Zonal traffic circulation schemes

City officials from Ghent visited Utrecht to see how they could increase the number of people cycling. However, they soon realised that it would cost millions and take years to build the cycle infrastructure that had made the Dutch city so famous for bike enthusiasts. Instead, they decide to try an experiment: tweak the traffic circulation so as to empower cyclists and pedestrians.


Ghent is a port in Belgium with a population of 260 000 and lots of narrow streets.

In 2017 the city introduced a zonal traffic scheme that meant drivers had to use ring roads rather than cut through residential areas (details and maps of the scheme here). The scheme was cheap, costing just £3.4m to implement. Previously motor vehicles accounted for the majority of trips in Ghent: that number has now fallen to 27% while the share of journeys by bicycle has risen from 22% to 35%. This has meant cleaner air for everyone: nitrogen oxide levels are down by 20% since 2017.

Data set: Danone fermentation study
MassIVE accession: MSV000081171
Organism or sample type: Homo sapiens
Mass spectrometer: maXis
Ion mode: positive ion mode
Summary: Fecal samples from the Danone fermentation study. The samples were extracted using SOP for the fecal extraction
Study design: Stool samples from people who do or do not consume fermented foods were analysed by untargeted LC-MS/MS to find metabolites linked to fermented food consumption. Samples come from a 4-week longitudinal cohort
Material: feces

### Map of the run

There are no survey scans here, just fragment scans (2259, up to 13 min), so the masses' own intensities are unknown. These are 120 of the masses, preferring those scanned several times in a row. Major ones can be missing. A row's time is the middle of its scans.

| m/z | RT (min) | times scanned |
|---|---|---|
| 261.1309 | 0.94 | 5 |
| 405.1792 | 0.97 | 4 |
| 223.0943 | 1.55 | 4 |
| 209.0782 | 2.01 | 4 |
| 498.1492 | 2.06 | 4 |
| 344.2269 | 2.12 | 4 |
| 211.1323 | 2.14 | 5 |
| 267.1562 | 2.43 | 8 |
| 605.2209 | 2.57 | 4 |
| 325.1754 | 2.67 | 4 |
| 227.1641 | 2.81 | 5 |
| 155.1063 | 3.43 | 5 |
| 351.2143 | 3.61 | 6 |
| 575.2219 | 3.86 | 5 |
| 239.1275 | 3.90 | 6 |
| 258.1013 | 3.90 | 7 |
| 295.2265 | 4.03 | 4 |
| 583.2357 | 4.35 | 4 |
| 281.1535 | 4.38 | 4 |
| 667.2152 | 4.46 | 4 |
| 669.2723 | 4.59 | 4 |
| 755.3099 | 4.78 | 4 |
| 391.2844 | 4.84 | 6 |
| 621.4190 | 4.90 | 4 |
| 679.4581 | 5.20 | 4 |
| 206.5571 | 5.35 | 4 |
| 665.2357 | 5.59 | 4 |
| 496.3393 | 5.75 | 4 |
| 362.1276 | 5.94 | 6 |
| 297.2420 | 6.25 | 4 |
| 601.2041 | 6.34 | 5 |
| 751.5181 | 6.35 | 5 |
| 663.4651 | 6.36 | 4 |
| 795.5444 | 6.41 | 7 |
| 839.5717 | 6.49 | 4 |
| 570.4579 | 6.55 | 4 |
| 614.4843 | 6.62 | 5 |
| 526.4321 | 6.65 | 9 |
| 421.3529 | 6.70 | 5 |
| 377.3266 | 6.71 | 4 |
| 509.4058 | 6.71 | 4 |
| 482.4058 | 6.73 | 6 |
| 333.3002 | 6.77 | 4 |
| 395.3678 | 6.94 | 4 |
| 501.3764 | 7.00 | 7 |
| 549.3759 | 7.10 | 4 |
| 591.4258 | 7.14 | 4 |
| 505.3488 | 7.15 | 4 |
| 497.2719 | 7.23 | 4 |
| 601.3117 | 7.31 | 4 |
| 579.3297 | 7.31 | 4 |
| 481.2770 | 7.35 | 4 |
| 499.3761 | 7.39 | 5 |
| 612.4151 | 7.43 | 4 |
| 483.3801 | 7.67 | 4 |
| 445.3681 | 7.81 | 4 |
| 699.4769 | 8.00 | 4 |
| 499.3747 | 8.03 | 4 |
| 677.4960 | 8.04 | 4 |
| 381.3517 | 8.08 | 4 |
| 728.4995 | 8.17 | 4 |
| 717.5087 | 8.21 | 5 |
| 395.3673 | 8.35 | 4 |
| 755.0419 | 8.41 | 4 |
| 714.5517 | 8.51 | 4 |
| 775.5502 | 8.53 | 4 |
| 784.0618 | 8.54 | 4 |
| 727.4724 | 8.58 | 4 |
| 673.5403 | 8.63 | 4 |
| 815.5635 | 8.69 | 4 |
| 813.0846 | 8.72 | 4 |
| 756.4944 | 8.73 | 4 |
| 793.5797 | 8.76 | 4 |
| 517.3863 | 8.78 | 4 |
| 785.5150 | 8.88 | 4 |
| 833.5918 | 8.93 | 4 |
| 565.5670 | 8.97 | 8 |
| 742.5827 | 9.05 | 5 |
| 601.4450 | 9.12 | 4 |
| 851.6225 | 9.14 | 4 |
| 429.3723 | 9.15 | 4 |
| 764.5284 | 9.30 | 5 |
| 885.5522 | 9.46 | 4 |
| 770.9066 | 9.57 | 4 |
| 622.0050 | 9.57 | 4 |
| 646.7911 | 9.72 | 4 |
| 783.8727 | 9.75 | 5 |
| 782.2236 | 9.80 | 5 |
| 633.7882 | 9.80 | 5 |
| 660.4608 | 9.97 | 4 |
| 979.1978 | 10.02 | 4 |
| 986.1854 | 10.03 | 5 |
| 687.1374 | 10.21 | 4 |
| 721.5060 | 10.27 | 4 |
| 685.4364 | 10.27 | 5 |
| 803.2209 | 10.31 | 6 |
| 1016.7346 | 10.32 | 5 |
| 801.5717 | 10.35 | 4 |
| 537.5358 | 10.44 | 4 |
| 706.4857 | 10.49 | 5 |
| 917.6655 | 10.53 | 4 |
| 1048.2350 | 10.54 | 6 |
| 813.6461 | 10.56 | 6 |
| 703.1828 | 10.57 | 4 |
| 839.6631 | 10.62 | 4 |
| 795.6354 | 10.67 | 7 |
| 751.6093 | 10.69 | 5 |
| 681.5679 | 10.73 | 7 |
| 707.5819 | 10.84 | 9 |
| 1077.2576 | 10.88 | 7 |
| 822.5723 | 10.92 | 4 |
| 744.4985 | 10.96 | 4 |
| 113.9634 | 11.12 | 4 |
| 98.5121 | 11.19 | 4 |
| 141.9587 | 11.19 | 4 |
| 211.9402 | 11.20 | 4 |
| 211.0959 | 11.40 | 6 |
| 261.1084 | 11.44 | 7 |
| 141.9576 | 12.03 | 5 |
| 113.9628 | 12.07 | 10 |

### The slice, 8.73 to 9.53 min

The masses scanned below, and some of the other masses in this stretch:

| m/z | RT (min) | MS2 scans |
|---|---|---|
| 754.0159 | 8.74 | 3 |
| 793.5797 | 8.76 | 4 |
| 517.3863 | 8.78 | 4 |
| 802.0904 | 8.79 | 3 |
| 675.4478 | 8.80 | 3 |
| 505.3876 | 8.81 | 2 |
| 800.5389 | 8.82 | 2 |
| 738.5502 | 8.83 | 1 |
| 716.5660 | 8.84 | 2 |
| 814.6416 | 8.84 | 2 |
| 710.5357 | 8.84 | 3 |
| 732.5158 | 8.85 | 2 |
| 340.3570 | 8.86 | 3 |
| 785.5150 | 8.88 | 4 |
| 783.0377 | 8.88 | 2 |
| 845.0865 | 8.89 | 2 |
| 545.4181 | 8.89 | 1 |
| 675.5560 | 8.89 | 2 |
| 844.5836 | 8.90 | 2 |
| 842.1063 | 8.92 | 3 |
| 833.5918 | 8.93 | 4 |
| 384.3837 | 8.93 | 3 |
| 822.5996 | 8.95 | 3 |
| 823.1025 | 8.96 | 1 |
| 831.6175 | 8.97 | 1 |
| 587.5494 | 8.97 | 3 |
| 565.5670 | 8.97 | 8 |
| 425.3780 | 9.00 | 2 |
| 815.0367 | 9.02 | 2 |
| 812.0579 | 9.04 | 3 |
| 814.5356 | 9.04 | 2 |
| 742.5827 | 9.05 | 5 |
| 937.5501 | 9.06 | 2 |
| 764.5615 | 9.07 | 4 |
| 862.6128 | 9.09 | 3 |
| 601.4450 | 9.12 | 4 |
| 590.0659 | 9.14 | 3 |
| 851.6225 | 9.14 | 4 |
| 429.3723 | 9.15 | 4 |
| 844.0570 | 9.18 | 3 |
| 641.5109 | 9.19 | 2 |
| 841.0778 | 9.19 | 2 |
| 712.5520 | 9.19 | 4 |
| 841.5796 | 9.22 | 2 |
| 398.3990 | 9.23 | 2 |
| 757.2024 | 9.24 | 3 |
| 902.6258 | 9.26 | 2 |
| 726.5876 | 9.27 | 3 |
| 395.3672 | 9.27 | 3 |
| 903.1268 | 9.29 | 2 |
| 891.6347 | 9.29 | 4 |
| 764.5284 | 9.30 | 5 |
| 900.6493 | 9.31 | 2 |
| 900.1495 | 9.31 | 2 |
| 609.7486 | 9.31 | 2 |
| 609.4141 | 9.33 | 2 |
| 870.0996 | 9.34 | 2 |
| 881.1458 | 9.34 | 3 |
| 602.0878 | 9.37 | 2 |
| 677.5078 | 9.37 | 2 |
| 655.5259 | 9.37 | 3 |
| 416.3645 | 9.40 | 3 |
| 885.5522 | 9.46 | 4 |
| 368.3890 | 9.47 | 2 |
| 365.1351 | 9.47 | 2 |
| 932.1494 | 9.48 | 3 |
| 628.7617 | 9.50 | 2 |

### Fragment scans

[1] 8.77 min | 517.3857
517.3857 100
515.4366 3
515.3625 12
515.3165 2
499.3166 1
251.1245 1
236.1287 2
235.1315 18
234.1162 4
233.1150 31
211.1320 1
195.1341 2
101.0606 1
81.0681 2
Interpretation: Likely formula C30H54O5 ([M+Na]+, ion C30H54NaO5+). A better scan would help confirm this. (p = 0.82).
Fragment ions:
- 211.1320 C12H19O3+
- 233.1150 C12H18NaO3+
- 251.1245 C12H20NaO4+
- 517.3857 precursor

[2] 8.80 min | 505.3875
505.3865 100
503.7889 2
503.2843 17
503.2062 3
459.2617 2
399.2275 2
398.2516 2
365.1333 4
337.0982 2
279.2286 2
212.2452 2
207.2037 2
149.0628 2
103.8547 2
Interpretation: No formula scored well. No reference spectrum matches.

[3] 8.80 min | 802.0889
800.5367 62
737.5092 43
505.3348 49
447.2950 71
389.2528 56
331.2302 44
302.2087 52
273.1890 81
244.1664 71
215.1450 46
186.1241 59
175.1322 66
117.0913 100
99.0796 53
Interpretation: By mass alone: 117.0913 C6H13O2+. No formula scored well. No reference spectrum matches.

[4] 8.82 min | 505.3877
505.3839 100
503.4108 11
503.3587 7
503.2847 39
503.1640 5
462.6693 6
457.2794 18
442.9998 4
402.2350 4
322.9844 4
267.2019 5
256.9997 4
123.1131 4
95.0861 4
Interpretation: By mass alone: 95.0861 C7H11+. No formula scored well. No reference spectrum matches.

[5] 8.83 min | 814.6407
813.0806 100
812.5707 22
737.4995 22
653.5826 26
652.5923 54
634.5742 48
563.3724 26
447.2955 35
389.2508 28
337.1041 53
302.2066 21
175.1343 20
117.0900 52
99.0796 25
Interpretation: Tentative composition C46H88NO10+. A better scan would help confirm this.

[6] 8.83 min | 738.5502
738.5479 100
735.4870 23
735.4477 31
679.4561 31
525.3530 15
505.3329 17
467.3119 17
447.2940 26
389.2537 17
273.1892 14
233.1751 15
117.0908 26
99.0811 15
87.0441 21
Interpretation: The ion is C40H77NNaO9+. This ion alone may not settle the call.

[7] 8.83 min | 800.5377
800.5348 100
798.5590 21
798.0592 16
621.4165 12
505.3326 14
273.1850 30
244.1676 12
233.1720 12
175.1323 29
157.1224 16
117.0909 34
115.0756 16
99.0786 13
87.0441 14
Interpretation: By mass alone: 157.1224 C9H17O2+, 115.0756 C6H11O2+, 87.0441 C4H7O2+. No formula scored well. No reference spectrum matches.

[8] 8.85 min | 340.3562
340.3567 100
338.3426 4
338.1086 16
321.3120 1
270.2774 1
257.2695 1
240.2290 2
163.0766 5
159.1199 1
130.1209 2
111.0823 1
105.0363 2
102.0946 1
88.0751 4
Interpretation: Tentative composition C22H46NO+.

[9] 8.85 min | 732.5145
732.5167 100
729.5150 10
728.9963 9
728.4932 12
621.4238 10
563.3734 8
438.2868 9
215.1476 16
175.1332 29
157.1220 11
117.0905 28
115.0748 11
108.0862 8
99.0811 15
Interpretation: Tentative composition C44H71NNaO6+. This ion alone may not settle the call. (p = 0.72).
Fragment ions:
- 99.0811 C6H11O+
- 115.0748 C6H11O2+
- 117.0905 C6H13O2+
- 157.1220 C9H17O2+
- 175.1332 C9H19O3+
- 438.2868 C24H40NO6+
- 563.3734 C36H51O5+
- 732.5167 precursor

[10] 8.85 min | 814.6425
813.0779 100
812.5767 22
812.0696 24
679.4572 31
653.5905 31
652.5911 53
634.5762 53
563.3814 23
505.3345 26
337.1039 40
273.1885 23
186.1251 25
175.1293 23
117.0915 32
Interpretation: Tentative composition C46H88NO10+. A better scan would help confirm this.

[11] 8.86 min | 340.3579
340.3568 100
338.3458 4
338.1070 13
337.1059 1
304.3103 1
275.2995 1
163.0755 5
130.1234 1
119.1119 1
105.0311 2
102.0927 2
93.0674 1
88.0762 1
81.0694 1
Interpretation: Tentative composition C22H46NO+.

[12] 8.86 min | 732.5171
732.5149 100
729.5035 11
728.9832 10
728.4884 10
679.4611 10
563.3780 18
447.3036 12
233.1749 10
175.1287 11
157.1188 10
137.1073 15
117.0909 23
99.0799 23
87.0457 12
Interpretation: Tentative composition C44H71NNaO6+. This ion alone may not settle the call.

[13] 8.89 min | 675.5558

As more people are walking and cycling rather than driving, congestion has reduced so even though car journeys are longer in distance, they take less time. Retailers and restaurants that were strongly opposed discovered that takings did not plummet. Instead there has been a 17% increase in restaurant and bar startups, and the number of empty shops has been arrested. The deputy Mayor said:

A city’s best car plan is a bike plan: providing more space for walking and cycling leads not only to more people walking and cycling, it also makes space for people who really need to use their cars.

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